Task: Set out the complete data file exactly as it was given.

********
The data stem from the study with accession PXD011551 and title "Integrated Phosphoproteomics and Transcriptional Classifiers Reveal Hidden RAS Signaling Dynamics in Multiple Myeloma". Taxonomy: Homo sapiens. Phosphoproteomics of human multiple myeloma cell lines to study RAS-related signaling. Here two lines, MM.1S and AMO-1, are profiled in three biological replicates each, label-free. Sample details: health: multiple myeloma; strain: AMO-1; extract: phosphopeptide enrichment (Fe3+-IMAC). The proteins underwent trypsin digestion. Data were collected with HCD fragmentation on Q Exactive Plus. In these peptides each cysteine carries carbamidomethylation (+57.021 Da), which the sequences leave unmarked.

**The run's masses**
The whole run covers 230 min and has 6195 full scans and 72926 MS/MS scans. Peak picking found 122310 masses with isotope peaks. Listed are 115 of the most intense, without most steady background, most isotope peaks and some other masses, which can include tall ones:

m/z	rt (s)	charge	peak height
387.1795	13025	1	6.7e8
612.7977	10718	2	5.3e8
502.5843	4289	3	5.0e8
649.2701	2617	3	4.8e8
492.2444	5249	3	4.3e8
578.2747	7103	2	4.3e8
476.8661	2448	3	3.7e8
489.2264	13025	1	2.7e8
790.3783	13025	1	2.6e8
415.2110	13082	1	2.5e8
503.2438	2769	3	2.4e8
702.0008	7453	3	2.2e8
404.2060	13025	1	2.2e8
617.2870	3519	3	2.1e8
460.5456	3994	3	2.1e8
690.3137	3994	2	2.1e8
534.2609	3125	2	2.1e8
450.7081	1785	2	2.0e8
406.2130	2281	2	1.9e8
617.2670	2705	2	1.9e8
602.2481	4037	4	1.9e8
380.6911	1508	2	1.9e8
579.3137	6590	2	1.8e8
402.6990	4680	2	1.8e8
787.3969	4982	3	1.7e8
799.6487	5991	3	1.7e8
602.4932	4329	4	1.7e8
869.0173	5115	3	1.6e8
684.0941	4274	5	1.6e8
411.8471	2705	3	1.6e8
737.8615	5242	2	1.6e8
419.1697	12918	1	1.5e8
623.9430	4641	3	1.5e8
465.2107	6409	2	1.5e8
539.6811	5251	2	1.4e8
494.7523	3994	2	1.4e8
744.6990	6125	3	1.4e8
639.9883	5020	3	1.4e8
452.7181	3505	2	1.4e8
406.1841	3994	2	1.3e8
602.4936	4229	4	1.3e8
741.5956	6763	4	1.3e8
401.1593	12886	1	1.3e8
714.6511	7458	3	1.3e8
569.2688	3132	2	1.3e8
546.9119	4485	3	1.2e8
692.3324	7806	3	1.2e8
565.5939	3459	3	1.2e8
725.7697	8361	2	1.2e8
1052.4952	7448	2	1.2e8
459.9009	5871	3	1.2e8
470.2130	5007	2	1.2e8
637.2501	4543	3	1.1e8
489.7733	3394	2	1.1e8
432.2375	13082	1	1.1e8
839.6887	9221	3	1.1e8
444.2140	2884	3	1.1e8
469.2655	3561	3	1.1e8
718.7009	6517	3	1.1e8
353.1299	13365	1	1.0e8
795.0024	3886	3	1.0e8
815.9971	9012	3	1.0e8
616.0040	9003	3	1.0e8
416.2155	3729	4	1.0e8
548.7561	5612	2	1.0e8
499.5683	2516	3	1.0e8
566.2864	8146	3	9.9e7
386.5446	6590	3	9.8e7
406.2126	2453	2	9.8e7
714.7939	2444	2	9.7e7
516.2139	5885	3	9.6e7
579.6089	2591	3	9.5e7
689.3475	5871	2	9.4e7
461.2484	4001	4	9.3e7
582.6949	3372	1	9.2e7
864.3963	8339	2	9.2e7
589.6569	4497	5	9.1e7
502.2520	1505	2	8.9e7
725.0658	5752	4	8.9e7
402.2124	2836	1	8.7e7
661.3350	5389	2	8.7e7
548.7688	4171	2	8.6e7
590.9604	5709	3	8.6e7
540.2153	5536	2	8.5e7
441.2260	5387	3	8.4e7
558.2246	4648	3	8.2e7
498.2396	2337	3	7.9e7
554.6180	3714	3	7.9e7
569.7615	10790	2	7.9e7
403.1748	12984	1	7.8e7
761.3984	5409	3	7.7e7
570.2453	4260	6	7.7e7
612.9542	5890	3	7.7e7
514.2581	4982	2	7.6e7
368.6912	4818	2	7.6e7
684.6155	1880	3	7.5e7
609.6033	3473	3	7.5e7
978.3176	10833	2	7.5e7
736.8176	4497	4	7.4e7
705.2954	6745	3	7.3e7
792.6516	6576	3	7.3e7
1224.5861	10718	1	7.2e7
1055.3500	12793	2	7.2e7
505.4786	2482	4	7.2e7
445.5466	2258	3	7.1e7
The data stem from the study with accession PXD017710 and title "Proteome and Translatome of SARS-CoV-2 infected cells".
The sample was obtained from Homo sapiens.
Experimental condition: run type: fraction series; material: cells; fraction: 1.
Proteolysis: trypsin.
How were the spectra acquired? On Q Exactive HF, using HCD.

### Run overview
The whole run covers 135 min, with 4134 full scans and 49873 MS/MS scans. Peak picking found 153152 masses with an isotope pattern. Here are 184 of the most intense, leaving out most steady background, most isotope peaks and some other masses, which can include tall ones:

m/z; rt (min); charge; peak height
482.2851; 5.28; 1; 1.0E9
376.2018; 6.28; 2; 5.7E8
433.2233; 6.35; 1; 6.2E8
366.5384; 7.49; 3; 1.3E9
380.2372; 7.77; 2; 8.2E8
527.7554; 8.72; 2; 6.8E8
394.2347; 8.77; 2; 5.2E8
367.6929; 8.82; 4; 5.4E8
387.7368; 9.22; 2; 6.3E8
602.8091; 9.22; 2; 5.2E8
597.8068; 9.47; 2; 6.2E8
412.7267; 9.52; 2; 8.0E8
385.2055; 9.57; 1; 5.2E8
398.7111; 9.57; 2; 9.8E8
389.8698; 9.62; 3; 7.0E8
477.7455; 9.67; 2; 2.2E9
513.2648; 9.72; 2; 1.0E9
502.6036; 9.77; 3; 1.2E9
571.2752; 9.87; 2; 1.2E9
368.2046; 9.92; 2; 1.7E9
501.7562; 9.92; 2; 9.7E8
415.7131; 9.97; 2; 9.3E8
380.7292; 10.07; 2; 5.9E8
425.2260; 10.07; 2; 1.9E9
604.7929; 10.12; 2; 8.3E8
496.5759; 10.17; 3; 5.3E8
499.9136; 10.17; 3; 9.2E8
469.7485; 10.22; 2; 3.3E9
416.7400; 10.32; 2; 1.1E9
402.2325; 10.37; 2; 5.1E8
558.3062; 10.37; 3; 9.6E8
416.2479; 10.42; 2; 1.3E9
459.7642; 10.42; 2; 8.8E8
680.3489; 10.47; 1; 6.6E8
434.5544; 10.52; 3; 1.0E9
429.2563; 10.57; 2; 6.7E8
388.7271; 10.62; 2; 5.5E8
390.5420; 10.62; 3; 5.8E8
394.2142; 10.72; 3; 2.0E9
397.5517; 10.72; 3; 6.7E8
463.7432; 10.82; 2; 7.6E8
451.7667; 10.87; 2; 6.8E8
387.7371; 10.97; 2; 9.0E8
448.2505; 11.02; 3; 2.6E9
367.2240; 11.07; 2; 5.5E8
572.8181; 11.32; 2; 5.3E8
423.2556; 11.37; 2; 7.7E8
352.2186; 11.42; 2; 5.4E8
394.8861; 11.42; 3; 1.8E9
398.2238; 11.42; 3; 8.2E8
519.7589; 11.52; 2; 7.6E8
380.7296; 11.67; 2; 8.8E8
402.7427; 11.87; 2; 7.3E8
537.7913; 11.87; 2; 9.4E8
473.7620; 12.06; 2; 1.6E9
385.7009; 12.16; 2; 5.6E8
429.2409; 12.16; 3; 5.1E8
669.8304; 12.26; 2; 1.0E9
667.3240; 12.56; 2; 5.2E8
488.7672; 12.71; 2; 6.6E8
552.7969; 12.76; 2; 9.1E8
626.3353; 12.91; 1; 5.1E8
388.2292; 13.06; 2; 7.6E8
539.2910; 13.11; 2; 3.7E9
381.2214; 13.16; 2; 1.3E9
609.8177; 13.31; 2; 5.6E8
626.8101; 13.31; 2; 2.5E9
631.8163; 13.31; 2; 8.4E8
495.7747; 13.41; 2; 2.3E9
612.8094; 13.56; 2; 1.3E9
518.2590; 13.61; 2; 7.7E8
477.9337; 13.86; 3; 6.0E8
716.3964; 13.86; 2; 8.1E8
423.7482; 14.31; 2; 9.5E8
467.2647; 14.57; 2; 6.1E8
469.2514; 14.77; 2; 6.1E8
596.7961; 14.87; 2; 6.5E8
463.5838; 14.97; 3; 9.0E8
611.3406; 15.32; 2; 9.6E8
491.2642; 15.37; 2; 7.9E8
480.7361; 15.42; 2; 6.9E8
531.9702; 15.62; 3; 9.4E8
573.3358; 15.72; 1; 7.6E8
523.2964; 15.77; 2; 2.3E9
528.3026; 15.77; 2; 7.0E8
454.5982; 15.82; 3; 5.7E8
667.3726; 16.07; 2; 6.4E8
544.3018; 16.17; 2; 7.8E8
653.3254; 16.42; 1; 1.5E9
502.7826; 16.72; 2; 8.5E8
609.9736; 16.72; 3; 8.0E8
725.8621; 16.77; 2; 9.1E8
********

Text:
The data stem from the study with accession PXD011551 and title "Integrated Phosphoproteomics and Transcriptional Classifiers Reveal Hidden RAS Signaling Dynamics in Multiple Myeloma". Taxonomy: Homo sapiens. Phosphoproteomics of human multiple myeloma cell lines to study RAS-related signaling. Here two lines, MM.1S and AMO-1, are profiled in three biological replicates each, label-free. Sample details: health: multiple myeloma; strain: AMO-1; extract: phosphopeptide enrichment (Fe3+-IMAC). The proteins underwent trypsin digestion. Data were collected with HCD fragmentation on Q Exactive Plus. In these peptides each cysteine carries carbamidomethylation (+57.021 Da), which the sequences leave unmarked.

**The run's masses**
The whole run covers 230 min and has 6195 full scans and 72926 MS/MS scans. Peak picking found 122310 masses with isotope peaks. Listed are 115 of the most intense, without most steady background, most isotope peaks and some other masses, which can include tall ones:

m/z	rt (s)	charge	peak height
387.1795	13025	1	6.7e8
612.7977	10718	2	5.3e8
502.5843	4289	3	5.0e8
649.2701	2617	3	4.8e8
492.2444	5249	3	4.3e8
578.2747	7103	2	4.3e8
476.8661	2448	3	3.7e8
489.2264	13025	1	2.7e8
790.3783	13025	1	2.6e8
415.2110	13082	1	2.5e8
503.2438	2769	3	2.4e8
702.0008	7453	3	2.2e8
404.2060	13025	1	2.2e8
617.2870	3519	3	2.1e8
460.5456	3994	3	2.1e8
690.3137	3994	2	2.1e8
534.2609	3125	2	2.1e8
450.7081	1785	2	2.0e8
406.2130	2281	2	1.9e8
617.2670	2705	2	1.9e8
602.2481	4037	4	1.9e8
380.6911	1508	2	1.9e8
579.3137	6590	2	1.8e8
402.6990	4680	2	1.8e8
787.3969	4982	3	1.7e8
799.6487	5991	3	1.7e8
602.4932	4329	4	1.7e8
869.0173	5115	3	1.6e8
684.0941	4274	5	1.6e8
411.8471	2705	3	1.6e8
737.8615	5242	2	1.6e8
419.1697	12918	1	1.5e8
623.9430	4641	3	1.5e8
465.2107	6409	2	1.5e8
539.6811	5251	2	1.4e8
494.7523	3994	2	1.4e8
744.6990	6125	3	1.4e8
639.9883	5020	3	1.4e8
452.7181	3505	2	1.4e8
406.1841	3994	2	1.3e8
602.4936	4229	4	1.3e8
741.5956	6763	4	1.3e8
401.1593	12886	1	1.3e8
714.6511	7458	3	1.3e8
569.2688	3132	2	1.3e8
546.9119	4485	3	1.2e8
692.3324	7806	3	1.2e8
565.5939	3459	3	1.2e8
725.7697	8361	2	1.2e8
1052.4952	7448	2	1.2e8
459.9009	5871	3	1.2e8
470.2130	5007	2	1.2e8
637.2501	4543	3	1.1e8
489.7733	3394	2	1.1e8
432.2375	13082	1	1.1e8
839.6887	9221	3	1.1e8
444.2140	2884	3	1.1e8
469.2655	3561	3	1.1e8
718.7009	6517	3	1.1e8
353.1299	13365	1	1.0e8
795.0024	3886	3	1.0e8
815.9971	9012	3	1.0e8
616.0040	9003	3	1.0e8
416.2155	3729	4	1.0e8
548.7561	5612	2	1.0e8
499.5683	2516	3	1.0e8
566.2864	8146	3	9.9e7
386.5446	6590	3	9.8e7
406.2126	2453	2	9.8e7
714.7939	2444	2	9.7e7
516.2139	5885	3	9.6e7
579.6089	2591	3	9.5e7
689.3475	5871	2	9.4e7
461.2484	4001	4	9.3e7
582.6949	3372	1	9.2e7
864.3963	8339	2	9.2e7
589.6569	4497	5	9.1e7
502.2520	1505	2	8.9e7
725.0658	5752	4	8.9e7
402.2124	2836	1	8.7e7
661.3350	5389	2	8.7e7
548.7688	4171	2	8.6e7
590.9604	5709	3	8.6e7
540.2153	5536	2	8.5e7
441.2260	5387	3	8.4e7
558.2246	4648	3	8.2e7
498.2396	2337	3	7.9e7
554.6180	3714	3	7.9e7
569.7615	10790	2	7.9e7
403.1748	12984	1	7.8e7
761.3984	5409	3	7.7e7
570.2453	4260	6	7.7e7
612.9542	5890	3	7.7e7
514.2581	4982	2	7.6e7
368.6912	4818	2	7.6e7
684.6155	1880	3	7.5e7
609.6033	3473	3	7.5e7
978.3176	10833	2	7.5e7
736.8176	4497	4	7.4e7
705.2954	6745	3	7.3e7
792.6516	6576	3	7.3e7
1224.5861	10718	1	7.2e7
1055.3500	12793	2	7.2e7
505.4786	2482	4	7.2e7
445.5466	2258	3	7.1e7
The data stem from the study with accession PXD017710 and title "Proteome and Translatome of SARS-CoV-2 infected cells".
The sample was obtained from Homo sapiens.
Experimental condition: run type: fraction series; material: cells; fraction: 1.
Proteolysis: trypsin.
How were the spectra acquired? On Q Exactive HF, using HCD.

### Run overview
The whole run covers 135 min, with 4134 full scans and 49873 MS/MS scans. Peak picking found 153152 masses with an isotope pattern. Here are 184 of the most intense, leaving out most steady background, most isotope peaks and some other masses, which can include tall ones:

m/z; rt (min); charge; peak height
482.2851; 5.28; 1; 1.0E9
376.2018; 6.28; 2; 5.7E8
433.2233; 6.35; 1; 6.2E8
366.5384; 7.49; 3; 1.3E9
380.2372; 7.77; 2; 8.2E8
527.7554; 8.72; 2; 6.8E8
394.2347; 8.77; 2; 5.2E8
367.6929; 8.82; 4; 5.4E8
387.7368; 9.22; 2; 6.3E8
602.8091; 9.22; 2; 5.2E8
597.8068; 9.47; 2; 6.2E8
412.7267; 9.52; 2; 8.0E8
385.2055; 9.57; 1; 5.2E8
398.7111; 9.57; 2; 9.8E8
389.8698; 9.62; 3; 7.0E8
477.7455; 9.67; 2; 2.2E9
513.2648; 9.72; 2; 1.0E9
502.6036; 9.77; 3; 1.2E9
571.2752; 9.87; 2; 1.2E9
368.2046; 9.92; 2; 1.7E9
501.7562; 9.92; 2; 9.7E8
415.7131; 9.97; 2; 9.3E8
380.7292; 10.07; 2; 5.9E8
425.2260; 10.07; 2; 1.9E9
604.7929; 10.12; 2; 8.3E8
496.5759; 10.17; 3; 5.3E8
499.9136; 10.17; 3; 9.2E8
469.7485; 10.22; 2; 3.3E9
416.7400; 10.32; 2; 1.1E9
402.2325; 10.37; 2; 5.1E8
558.3062; 10.37; 3; 9.6E8
416.2479; 10.42; 2; 1.3E9
459.7642; 10.42; 2; 8.8E8
680.3489; 10.47; 1; 6.6E8
434.5544; 10.52; 3; 1.0E9
429.2563; 10.57; 2; 6.7E8
388.7271; 10.62; 2; 5.5E8
390.5420; 10.62; 3; 5.8E8
394.2142; 10.72; 3; 2.0E9
397.5517; 10.72; 3; 6.7E8
463.7432; 10.82; 2; 7.6E8
451.7667; 10.87; 2; 6.8E8
387.7371; 10.97; 2; 9.0E8
448.2505; 11.02; 3; 2.6E9
367.2240; 11.07; 2; 5.5E8
572.8181; 11.32; 2; 5.3E8
423.2556; 11.37; 2; 7.7E8
352.2186; 11.42; 2; 5.4E8
394.8861; 11.42; 3; 1.8E9
398.2238; 11.42; 3; 8.2E8
519.7589; 11.52; 2; 7.6E8
380.7296; 11.67; 2; 8.8E8
402.7427; 11.87; 2; 7.3E8
537.7913; 11.87; 2; 9.4E8
473.7620; 12.06; 2; 1.6E9
385.7009; 12.16; 2; 5.6E8
429.2409; 12.16; 3; 5.1E8
669.8304; 12.26; 2; 1.0E9
667.3240; 12.56; 2; 5.2E8
488.7672; 12.71; 2; 6.6E8
552.7969; 12.76; 2; 9.1E8
626.3353; 12.91; 1; 5.1E8
388.2292; 13.06; 2; 7.6E8
539.2910; 13.11; 2; 3.7E9
381.2214; 13.16; 2; 1.3E9
609.8177; 13.31; 2; 5.6E8
626.8101; 13.31; 2; 2.5E9
631.8163; 13.31; 2; 8.4E8
495.7747; 13.41; 2; 2.3E9
612.8094; 13.56; 2; 1.3E9
518.2590; 13.61; 2; 7.7E8
477.9337; 13.86; 3; 6.0E8
716.3964; 13.86; 2; 8.1E8
423.7482; 14.31; 2; 9.5E8
467.2647; 14.57; 2; 6.1E8
469.2514; 14.77; 2; 6.1E8
596.7961; 14.87; 2; 6.5E8
463.5838; 14.97; 3; 9.0E8
611.3406; 15.32; 2; 9.6E8
491.2642; 15.37; 2; 7.9E8
480.7361; 15.42; 2; 6.9E8
531.9702; 15.62; 3; 9.4E8
573.3358; 15.72; 1; 7.6E8
523.2964; 15.77; 2; 2.3E9
528.3026; 15.77; 2; 7.0E8
454.5982; 15.82; 3; 5.7E8
667.3726; 16.07; 2; 6.4E8
544.3018; 16.17; 2; 7.8E8
653.3254; 16.42; 1; 1.5E9
502.7826; 16.72; 2; 8.5E8
609.9736; 16.72; 3; 8.0E8
725.8621; 16.77; 2; 9.1E8